[Beowulf] Electricity cost: a critical survival issue of our ICT infrastructures.

Lux, Jim (337C) james.p.lux at jpl.nasa.gov
Mon Apr 8 16:18:04 PDT 2013

Oil supply is decreasing (Hubbert and all), but I don't think Gas supply is decreasing. Rather, gas supply is increasing both in terms of "reserves" and "production", quite rapidly. It's not necessarily a good thing for other reasons, but betting the farm on running out of hydrocarbon energy anytime soon is probably not a good bet.   I would predict that restrictions on consumption will be a bigger factor than scarcity of supply.  Once you take the capital cost hit to change over from coal/oil to natural gas, the operating costs go way down, both for the feedstock, but also for other things like remediation, emissions controls, maintenance, etc.  It is a LOT cheaper to run a power plant on natural gas than almost anything else: no ash, no corrosive acid exhaust, etc.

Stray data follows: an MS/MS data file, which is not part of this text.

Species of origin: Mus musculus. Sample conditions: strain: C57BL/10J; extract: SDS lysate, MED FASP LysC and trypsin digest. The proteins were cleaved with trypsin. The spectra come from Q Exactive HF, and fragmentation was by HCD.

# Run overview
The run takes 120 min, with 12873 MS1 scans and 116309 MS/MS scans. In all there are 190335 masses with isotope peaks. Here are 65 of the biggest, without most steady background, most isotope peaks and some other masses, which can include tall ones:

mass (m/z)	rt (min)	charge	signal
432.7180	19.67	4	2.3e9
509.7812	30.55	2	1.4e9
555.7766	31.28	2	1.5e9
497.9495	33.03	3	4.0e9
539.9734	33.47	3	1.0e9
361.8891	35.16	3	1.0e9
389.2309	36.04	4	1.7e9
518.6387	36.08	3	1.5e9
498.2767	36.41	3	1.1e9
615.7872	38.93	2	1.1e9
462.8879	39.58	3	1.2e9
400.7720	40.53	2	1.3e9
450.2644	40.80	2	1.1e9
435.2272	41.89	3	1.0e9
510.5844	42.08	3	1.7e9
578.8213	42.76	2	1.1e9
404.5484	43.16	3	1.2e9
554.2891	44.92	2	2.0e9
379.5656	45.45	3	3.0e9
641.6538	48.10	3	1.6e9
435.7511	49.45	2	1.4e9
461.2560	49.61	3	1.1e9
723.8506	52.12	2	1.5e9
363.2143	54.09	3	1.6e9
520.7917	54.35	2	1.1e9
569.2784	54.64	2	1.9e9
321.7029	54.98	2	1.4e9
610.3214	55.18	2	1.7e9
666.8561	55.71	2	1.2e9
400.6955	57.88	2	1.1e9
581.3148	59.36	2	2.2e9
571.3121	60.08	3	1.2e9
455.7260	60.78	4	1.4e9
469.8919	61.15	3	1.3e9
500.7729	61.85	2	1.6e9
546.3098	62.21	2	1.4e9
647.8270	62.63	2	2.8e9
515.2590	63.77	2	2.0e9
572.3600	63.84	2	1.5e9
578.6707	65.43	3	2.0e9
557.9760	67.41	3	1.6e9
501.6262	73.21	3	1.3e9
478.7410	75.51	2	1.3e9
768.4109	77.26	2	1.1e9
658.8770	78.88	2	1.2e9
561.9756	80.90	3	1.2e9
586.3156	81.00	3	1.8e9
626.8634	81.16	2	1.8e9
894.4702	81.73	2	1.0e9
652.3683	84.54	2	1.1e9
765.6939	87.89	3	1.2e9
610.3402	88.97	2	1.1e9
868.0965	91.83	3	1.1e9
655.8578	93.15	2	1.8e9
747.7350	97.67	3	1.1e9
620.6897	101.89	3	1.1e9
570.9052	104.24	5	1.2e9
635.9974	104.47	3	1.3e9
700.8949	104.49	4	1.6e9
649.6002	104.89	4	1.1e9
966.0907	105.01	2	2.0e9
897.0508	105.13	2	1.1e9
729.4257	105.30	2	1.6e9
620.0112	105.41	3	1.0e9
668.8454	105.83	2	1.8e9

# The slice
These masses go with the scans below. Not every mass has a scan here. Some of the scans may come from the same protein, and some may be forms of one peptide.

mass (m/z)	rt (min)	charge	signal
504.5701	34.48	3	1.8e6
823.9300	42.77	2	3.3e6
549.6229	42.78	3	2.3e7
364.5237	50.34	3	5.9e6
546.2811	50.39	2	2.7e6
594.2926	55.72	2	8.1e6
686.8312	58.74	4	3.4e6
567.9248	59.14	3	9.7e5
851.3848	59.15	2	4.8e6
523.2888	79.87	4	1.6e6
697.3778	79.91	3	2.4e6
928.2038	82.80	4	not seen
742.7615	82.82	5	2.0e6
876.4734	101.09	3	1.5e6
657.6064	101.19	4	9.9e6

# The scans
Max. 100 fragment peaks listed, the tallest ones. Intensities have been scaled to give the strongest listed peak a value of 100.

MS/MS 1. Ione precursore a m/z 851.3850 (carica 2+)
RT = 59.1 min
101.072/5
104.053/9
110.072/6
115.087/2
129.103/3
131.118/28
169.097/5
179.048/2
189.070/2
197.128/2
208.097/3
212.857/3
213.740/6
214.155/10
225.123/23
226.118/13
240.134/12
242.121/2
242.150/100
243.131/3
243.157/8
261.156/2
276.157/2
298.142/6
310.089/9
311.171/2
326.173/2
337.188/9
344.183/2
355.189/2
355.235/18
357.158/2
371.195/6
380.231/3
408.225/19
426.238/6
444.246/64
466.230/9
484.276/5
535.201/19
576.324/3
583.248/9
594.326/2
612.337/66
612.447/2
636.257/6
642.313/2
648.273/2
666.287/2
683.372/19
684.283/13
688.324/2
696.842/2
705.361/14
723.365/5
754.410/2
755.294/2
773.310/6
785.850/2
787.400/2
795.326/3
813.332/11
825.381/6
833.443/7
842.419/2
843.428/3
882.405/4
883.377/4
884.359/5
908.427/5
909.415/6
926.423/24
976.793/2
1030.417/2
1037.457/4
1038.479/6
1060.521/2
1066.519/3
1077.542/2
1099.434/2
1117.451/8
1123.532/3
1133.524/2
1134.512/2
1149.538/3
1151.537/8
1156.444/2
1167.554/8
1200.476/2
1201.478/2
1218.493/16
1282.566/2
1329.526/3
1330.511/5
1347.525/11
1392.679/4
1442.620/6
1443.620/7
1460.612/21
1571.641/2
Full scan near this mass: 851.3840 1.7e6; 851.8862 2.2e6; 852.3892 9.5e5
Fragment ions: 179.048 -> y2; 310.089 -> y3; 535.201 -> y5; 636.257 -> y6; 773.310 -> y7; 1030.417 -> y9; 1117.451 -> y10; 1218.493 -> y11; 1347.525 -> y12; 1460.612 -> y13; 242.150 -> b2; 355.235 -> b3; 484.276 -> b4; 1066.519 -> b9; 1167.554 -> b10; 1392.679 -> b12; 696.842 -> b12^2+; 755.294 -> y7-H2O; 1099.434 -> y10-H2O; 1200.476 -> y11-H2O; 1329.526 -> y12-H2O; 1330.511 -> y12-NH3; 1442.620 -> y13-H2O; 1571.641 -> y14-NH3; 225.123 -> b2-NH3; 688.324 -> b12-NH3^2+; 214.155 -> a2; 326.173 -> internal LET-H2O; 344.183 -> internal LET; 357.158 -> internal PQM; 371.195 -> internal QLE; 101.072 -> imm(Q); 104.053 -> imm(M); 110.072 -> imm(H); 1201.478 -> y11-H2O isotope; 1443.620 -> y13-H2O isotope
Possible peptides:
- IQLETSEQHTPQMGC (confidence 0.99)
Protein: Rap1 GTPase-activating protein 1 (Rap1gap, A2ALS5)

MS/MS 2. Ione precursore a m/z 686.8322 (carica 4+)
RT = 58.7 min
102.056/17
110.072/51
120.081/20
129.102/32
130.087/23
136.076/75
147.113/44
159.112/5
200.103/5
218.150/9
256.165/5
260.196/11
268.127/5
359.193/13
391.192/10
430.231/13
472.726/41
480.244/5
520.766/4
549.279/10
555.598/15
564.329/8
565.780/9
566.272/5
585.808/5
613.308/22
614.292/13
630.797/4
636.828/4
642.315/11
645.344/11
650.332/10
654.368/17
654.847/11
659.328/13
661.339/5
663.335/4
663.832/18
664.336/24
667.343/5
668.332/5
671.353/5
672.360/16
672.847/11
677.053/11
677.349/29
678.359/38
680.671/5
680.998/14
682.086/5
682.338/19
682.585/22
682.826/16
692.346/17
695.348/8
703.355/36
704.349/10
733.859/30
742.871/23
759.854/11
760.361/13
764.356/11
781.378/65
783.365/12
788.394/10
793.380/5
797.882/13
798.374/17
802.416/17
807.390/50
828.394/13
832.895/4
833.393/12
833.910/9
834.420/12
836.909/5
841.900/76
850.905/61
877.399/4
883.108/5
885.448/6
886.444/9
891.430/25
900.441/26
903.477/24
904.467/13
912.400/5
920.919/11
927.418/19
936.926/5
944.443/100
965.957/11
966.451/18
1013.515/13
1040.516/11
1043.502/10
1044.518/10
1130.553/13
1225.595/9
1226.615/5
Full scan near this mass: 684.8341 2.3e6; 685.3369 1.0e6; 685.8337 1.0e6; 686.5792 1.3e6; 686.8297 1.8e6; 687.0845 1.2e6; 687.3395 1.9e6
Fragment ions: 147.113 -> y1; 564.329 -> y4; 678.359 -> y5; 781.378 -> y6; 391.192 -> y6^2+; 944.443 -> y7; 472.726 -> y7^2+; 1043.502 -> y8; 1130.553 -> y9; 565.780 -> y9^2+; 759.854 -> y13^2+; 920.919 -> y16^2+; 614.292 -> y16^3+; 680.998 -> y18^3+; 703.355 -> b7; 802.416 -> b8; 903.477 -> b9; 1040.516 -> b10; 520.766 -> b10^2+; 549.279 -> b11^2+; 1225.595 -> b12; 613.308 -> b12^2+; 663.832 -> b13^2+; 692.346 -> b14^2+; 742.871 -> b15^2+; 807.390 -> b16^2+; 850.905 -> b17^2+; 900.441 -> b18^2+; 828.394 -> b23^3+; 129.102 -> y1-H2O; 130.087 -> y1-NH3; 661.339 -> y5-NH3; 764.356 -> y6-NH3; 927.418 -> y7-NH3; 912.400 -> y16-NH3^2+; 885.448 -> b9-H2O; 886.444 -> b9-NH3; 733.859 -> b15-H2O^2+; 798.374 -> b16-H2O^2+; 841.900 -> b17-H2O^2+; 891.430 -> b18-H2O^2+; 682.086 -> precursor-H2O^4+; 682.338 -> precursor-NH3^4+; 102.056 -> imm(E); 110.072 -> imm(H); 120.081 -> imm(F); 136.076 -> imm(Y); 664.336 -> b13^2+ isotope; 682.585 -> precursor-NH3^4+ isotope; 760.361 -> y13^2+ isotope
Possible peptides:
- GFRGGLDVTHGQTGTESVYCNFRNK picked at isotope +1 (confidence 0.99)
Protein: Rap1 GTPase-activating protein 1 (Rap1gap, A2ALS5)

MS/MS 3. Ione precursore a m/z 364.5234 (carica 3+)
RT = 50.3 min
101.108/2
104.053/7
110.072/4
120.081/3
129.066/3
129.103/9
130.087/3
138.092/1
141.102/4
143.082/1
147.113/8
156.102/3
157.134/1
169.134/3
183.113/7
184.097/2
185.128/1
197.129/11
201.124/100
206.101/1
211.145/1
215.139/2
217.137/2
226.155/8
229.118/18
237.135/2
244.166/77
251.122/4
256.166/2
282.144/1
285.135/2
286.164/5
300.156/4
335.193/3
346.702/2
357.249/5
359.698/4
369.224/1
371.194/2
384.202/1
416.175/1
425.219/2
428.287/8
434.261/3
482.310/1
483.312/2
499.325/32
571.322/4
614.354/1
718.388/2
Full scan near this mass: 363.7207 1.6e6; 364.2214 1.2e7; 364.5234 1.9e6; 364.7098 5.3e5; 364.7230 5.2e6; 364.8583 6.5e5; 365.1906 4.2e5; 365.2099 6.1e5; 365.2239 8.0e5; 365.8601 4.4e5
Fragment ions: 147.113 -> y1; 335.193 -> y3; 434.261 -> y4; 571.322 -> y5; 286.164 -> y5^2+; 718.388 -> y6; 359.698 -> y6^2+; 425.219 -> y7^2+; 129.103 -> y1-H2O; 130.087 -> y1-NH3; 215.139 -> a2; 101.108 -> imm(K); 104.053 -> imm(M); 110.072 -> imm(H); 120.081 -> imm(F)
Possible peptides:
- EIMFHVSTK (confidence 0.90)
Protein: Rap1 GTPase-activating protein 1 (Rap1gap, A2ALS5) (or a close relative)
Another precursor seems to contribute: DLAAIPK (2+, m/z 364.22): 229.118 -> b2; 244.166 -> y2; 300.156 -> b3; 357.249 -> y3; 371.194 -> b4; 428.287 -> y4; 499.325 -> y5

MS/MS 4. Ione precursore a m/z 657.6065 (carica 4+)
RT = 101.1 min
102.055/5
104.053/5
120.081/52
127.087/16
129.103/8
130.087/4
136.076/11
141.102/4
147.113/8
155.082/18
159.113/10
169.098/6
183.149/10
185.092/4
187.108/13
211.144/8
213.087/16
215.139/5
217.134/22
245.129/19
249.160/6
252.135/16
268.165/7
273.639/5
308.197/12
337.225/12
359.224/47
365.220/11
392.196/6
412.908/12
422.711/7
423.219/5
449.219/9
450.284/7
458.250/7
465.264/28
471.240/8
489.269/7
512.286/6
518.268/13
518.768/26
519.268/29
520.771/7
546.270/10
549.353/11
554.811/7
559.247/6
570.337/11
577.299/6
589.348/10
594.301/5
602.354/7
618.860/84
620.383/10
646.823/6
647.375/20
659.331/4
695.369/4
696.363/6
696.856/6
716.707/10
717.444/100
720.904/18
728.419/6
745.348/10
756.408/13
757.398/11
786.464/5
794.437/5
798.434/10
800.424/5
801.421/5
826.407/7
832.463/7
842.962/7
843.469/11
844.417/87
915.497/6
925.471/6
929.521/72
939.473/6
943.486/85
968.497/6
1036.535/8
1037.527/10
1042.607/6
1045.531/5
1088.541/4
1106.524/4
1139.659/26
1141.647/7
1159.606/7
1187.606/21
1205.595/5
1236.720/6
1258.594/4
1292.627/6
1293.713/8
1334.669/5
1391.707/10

The real issue with NG is storage and transportation. Unlike coal or oil, it's hard to store a year's supply by just piling it up or filling tanks, which means that he who has the gas has a lot of leverage over he who consumes the gas.

Jim Lux

From: beowulf-bounces at beowulf.org [mailto:beowulf-bounces at beowulf.org] On Behalf Of Reiner Hartenstein
Sent: Saturday, April 06, 2013 12:57 AM
Subject: [Beowulf] Electricity cost: a critical survival issue of our ICT infrastructures.

Dear friends,

Energy cost will massively grow within this and next decade because of
decreasing oil and gas supply and rapidly growing electricity demand.
For the time from 2008 until 2030 the electricity comsumption growth
of all our ICT infrastructures has been predicted by a factor of 30
--- if current trends continue. Also the price per kWh will probably grow
by another factor, so that the electricity cost to run our ICT infrastructures
may grow by a factor of 100 or even more during this period of time.

We need your ideas on how to cope with this challenge by current trends.

These problems are also subject of PATMOS 2013:  http://fpl.org/CFP7/

Best regards,
Reiner Hartenstein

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